2d. Consider our Lord’s words: “By their fruits you shall know them” in regard to yourself, and ask yourself whether your tree produces the good or the evil fruits specified in the words we have quoted. Where are the fruits, the good fruits, which do not consist in the applause and favor of those around you, but in the improvement of your life? Perhaps after all, the tree is not a good one; after all, its root will be found to be eaten away by ambition and self-love; the worm of vanity and jealousy will have gnawed out the heart of fruits otherwise good and sound. Or you may be placed in the garden of a holy Order. Many fine trees stand and in time past have stood therein laden with numerous and excellent fruits! And if your tree, standing amongst them, is almost destitute of fruit, or produces only sour and worm eaten ones, what is the reason of this? Is not every tree equally well watered, equally well tended? Do not all the trees alike enjoy the same sunshine, the same dew of divine grace? Do you receive Holy Communion less often, have you fewer opportunities of spiritual profit than your fellow Religious? Surely not. Alas! we can only conclude that you are not a good tree. Examine yourself seriously on this point, and see that this very day by the use of the sacraments you cease to be a “wild” tree, being “grafted” into the good tree, and the result will be apparent in the excellent fruit you will bear.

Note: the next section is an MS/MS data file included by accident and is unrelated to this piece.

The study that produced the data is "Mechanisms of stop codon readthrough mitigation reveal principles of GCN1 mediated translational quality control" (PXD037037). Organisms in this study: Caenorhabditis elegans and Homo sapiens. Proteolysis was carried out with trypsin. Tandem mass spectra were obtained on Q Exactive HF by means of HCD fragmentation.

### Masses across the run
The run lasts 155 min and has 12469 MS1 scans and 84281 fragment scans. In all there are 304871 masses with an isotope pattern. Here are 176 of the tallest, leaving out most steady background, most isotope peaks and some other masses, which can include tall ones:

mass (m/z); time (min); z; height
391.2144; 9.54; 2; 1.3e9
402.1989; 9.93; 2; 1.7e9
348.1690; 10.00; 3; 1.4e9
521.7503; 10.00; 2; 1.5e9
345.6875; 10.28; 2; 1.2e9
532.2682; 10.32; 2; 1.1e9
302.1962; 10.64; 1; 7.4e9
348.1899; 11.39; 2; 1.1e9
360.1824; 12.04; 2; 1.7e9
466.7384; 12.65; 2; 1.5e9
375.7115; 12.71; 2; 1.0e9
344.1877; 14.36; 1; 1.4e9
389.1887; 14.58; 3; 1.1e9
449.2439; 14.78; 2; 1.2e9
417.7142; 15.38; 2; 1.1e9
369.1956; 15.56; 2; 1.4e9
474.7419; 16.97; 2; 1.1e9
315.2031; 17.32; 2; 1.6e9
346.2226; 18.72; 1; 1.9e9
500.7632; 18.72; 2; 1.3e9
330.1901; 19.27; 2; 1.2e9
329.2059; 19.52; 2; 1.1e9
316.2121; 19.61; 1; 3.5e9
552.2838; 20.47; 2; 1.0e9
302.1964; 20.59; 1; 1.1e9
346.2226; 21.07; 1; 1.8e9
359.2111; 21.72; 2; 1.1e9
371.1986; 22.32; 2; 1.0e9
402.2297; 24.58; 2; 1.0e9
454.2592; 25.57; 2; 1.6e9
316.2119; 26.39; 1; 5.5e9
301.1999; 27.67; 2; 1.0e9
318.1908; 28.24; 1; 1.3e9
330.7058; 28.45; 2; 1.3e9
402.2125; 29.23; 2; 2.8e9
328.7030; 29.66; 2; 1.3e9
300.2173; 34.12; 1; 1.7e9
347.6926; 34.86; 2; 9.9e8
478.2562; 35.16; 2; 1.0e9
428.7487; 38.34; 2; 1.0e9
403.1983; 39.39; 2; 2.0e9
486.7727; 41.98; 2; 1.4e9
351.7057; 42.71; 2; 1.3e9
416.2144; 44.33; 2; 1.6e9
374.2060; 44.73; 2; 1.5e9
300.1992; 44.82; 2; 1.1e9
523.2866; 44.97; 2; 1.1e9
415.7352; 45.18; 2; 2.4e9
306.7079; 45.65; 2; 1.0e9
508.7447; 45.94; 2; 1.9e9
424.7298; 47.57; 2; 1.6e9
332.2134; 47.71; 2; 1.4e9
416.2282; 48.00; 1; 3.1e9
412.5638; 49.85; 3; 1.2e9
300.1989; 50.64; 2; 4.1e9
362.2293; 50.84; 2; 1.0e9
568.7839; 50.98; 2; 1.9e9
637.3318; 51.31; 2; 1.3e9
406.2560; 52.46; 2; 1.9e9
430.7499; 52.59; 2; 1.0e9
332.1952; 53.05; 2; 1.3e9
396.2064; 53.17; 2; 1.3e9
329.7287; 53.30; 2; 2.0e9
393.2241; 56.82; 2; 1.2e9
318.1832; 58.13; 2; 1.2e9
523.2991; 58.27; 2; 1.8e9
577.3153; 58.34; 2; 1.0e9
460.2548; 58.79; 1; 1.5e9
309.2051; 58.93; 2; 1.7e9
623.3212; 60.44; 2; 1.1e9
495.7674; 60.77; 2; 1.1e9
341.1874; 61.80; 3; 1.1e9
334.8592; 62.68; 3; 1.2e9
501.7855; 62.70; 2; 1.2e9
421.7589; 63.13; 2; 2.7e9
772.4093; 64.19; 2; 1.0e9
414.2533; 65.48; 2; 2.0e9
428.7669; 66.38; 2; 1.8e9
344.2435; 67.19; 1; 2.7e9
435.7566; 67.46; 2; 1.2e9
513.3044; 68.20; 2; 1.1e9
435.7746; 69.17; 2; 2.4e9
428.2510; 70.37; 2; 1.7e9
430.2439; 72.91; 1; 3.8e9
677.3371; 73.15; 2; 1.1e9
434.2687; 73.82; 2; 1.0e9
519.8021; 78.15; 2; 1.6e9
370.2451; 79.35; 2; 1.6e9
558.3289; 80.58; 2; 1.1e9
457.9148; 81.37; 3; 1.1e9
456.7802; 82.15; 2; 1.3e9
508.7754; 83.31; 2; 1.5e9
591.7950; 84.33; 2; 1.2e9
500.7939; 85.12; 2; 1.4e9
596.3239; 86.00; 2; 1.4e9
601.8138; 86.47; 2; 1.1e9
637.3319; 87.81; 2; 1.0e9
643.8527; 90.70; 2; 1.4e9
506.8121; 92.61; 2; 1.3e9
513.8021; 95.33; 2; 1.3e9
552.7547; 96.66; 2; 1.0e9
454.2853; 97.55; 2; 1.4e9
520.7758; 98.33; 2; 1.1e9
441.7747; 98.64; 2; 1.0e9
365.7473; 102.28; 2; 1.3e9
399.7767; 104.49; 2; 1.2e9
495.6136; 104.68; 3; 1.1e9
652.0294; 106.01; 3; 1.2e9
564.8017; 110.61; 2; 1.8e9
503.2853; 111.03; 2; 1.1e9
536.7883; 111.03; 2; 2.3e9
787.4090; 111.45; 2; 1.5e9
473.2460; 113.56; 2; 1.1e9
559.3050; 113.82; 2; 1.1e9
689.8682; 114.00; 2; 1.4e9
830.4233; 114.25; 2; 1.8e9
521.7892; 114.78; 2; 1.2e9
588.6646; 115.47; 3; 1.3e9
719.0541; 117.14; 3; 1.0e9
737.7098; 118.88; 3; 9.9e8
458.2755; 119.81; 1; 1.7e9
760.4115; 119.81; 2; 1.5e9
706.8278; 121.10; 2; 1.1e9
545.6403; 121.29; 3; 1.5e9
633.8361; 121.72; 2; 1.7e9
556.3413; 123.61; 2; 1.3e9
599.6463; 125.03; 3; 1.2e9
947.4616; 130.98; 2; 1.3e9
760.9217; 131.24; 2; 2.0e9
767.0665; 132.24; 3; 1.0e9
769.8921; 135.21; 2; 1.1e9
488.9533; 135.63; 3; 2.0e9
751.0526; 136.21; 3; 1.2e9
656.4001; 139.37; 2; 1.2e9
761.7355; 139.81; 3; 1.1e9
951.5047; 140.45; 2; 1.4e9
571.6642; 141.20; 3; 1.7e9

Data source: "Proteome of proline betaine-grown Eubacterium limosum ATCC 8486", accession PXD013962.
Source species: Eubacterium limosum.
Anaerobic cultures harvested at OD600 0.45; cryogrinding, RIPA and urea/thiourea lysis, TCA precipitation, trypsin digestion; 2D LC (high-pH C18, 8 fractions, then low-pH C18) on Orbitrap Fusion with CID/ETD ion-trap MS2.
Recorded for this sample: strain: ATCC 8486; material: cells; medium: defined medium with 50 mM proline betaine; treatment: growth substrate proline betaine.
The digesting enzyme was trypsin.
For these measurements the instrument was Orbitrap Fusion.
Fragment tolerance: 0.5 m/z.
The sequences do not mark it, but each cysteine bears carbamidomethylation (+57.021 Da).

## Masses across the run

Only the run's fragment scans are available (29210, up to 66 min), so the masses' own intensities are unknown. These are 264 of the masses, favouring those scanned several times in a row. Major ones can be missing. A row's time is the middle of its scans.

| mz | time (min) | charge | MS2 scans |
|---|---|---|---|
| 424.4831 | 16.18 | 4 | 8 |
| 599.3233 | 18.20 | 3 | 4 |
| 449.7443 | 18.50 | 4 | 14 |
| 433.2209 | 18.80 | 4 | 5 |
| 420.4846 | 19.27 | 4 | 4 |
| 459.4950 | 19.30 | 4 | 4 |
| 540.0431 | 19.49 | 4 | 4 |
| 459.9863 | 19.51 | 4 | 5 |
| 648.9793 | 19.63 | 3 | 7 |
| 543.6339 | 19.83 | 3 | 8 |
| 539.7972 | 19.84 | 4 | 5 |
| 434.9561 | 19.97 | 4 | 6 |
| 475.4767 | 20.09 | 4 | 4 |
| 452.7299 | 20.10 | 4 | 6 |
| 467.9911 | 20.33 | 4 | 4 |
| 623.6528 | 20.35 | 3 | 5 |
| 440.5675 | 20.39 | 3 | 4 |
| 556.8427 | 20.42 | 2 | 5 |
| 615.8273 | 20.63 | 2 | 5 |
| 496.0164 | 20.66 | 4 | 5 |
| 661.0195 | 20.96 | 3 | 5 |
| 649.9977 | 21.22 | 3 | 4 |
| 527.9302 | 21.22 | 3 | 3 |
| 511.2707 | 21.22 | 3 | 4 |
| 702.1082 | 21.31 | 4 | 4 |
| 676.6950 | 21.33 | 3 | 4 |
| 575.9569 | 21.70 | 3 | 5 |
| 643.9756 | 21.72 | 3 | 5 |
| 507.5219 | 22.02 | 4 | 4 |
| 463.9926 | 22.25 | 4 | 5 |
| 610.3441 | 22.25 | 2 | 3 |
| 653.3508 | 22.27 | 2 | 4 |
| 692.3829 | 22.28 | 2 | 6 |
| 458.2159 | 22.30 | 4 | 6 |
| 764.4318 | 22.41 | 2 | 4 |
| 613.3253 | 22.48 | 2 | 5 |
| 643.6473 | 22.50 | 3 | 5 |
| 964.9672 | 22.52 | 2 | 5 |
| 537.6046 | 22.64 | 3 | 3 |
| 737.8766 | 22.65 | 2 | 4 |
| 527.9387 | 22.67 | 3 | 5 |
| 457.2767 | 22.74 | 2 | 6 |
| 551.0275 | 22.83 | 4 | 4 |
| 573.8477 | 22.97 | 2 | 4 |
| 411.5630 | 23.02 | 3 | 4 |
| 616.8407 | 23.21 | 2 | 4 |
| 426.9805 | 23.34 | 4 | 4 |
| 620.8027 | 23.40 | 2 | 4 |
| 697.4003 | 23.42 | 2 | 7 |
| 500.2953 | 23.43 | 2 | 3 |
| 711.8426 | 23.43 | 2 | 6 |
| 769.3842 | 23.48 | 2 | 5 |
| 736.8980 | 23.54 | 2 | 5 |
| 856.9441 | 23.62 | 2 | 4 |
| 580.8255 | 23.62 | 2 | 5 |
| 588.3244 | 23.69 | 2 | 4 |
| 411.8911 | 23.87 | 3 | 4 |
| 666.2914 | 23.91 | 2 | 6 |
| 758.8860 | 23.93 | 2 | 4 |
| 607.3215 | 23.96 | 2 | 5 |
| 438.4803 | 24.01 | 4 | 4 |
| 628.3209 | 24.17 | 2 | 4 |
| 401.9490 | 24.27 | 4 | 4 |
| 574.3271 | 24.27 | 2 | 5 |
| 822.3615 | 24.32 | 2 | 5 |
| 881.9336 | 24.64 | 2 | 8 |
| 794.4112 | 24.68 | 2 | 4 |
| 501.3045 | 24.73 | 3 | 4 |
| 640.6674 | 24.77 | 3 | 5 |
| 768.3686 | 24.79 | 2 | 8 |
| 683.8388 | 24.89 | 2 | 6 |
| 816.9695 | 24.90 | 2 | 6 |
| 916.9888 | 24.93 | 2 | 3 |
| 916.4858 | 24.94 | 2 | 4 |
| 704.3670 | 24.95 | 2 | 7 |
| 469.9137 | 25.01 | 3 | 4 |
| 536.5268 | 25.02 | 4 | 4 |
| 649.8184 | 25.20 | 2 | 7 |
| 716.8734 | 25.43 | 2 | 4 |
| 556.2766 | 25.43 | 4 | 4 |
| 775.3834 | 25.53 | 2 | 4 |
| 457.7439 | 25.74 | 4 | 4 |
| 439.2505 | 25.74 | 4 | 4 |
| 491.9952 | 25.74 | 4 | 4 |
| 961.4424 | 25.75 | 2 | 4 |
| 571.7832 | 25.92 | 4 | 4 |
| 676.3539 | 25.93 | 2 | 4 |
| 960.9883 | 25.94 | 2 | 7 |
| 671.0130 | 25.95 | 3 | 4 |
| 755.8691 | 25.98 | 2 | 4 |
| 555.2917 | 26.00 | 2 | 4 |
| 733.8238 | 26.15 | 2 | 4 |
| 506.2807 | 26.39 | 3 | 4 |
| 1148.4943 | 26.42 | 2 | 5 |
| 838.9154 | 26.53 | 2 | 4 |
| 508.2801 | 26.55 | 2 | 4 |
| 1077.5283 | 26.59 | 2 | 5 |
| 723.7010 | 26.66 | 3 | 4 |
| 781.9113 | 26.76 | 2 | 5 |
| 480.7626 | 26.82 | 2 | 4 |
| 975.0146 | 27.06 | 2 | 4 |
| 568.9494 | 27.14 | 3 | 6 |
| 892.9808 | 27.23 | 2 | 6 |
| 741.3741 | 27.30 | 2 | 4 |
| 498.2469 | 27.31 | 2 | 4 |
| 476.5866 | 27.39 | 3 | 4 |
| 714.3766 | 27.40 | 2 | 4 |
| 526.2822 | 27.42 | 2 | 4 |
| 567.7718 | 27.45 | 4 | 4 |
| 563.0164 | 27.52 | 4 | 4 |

3d. Consider our Lord’s closing words: “Every tree that bringeth not forth good fruit shall be cut down and shall be cast into the fire.” (St. Matt. vii. 19.) You may perhaps at present stand a stately tree in the garden of the Lord, occupying the best situation, your foliage thick and luxuriant – the honors and pleasures you enjoy – but what does all this profit you? Sooner or later Death will come and cut down the proud tree, and the Judge, finding no fruit upon it, will cast it into everlasting fire. Impress this truth deeply upon your heart, and take serious, definite resolutions; form for yourself, so to speak, a plan of campaign; determine how you will act from henceforth with the result of producing fruit, good fruit; and with this end in view follow the counsel which an eminent master of the spiritual life gave to his disciples: He told them that the famous painter Apelles never allowed a single day to pass without painting something; however engrossed he was with business, he put it aside with this accustomed apology: “I have not taken my brush in my hand to-day.” Thus he became a great artist. Now let not us, my soul, permit a day to pass without having put our hand to the work, without having made some progress in virtue, in mortification. Do this, and when you retire to rest at night ask yourself always what has been the fruit of the past day.


My God, I give Thee heartfelt thanks for all the graces and all the light Thou hast conferred on me during this meditation. Pardon me all the negligence and the distractions of which I have been guilty, and give me strength to carry out the resolutions that I have made. Fortify me, that from henceforth I may diligently practise this virtue . . . avoid this fault . . . perform this action . . . to Thy honor. Help me to do this, sweet Virgin Mary; and if I ever forget my good resolutions, I entreat my Angel Guardian to recall them to my memory. Amen.

Meditations on the Life, Teaching, and Passion of Jesus Christ

(Nihil Obstat and Imprimatur: New York, December 31, 1900)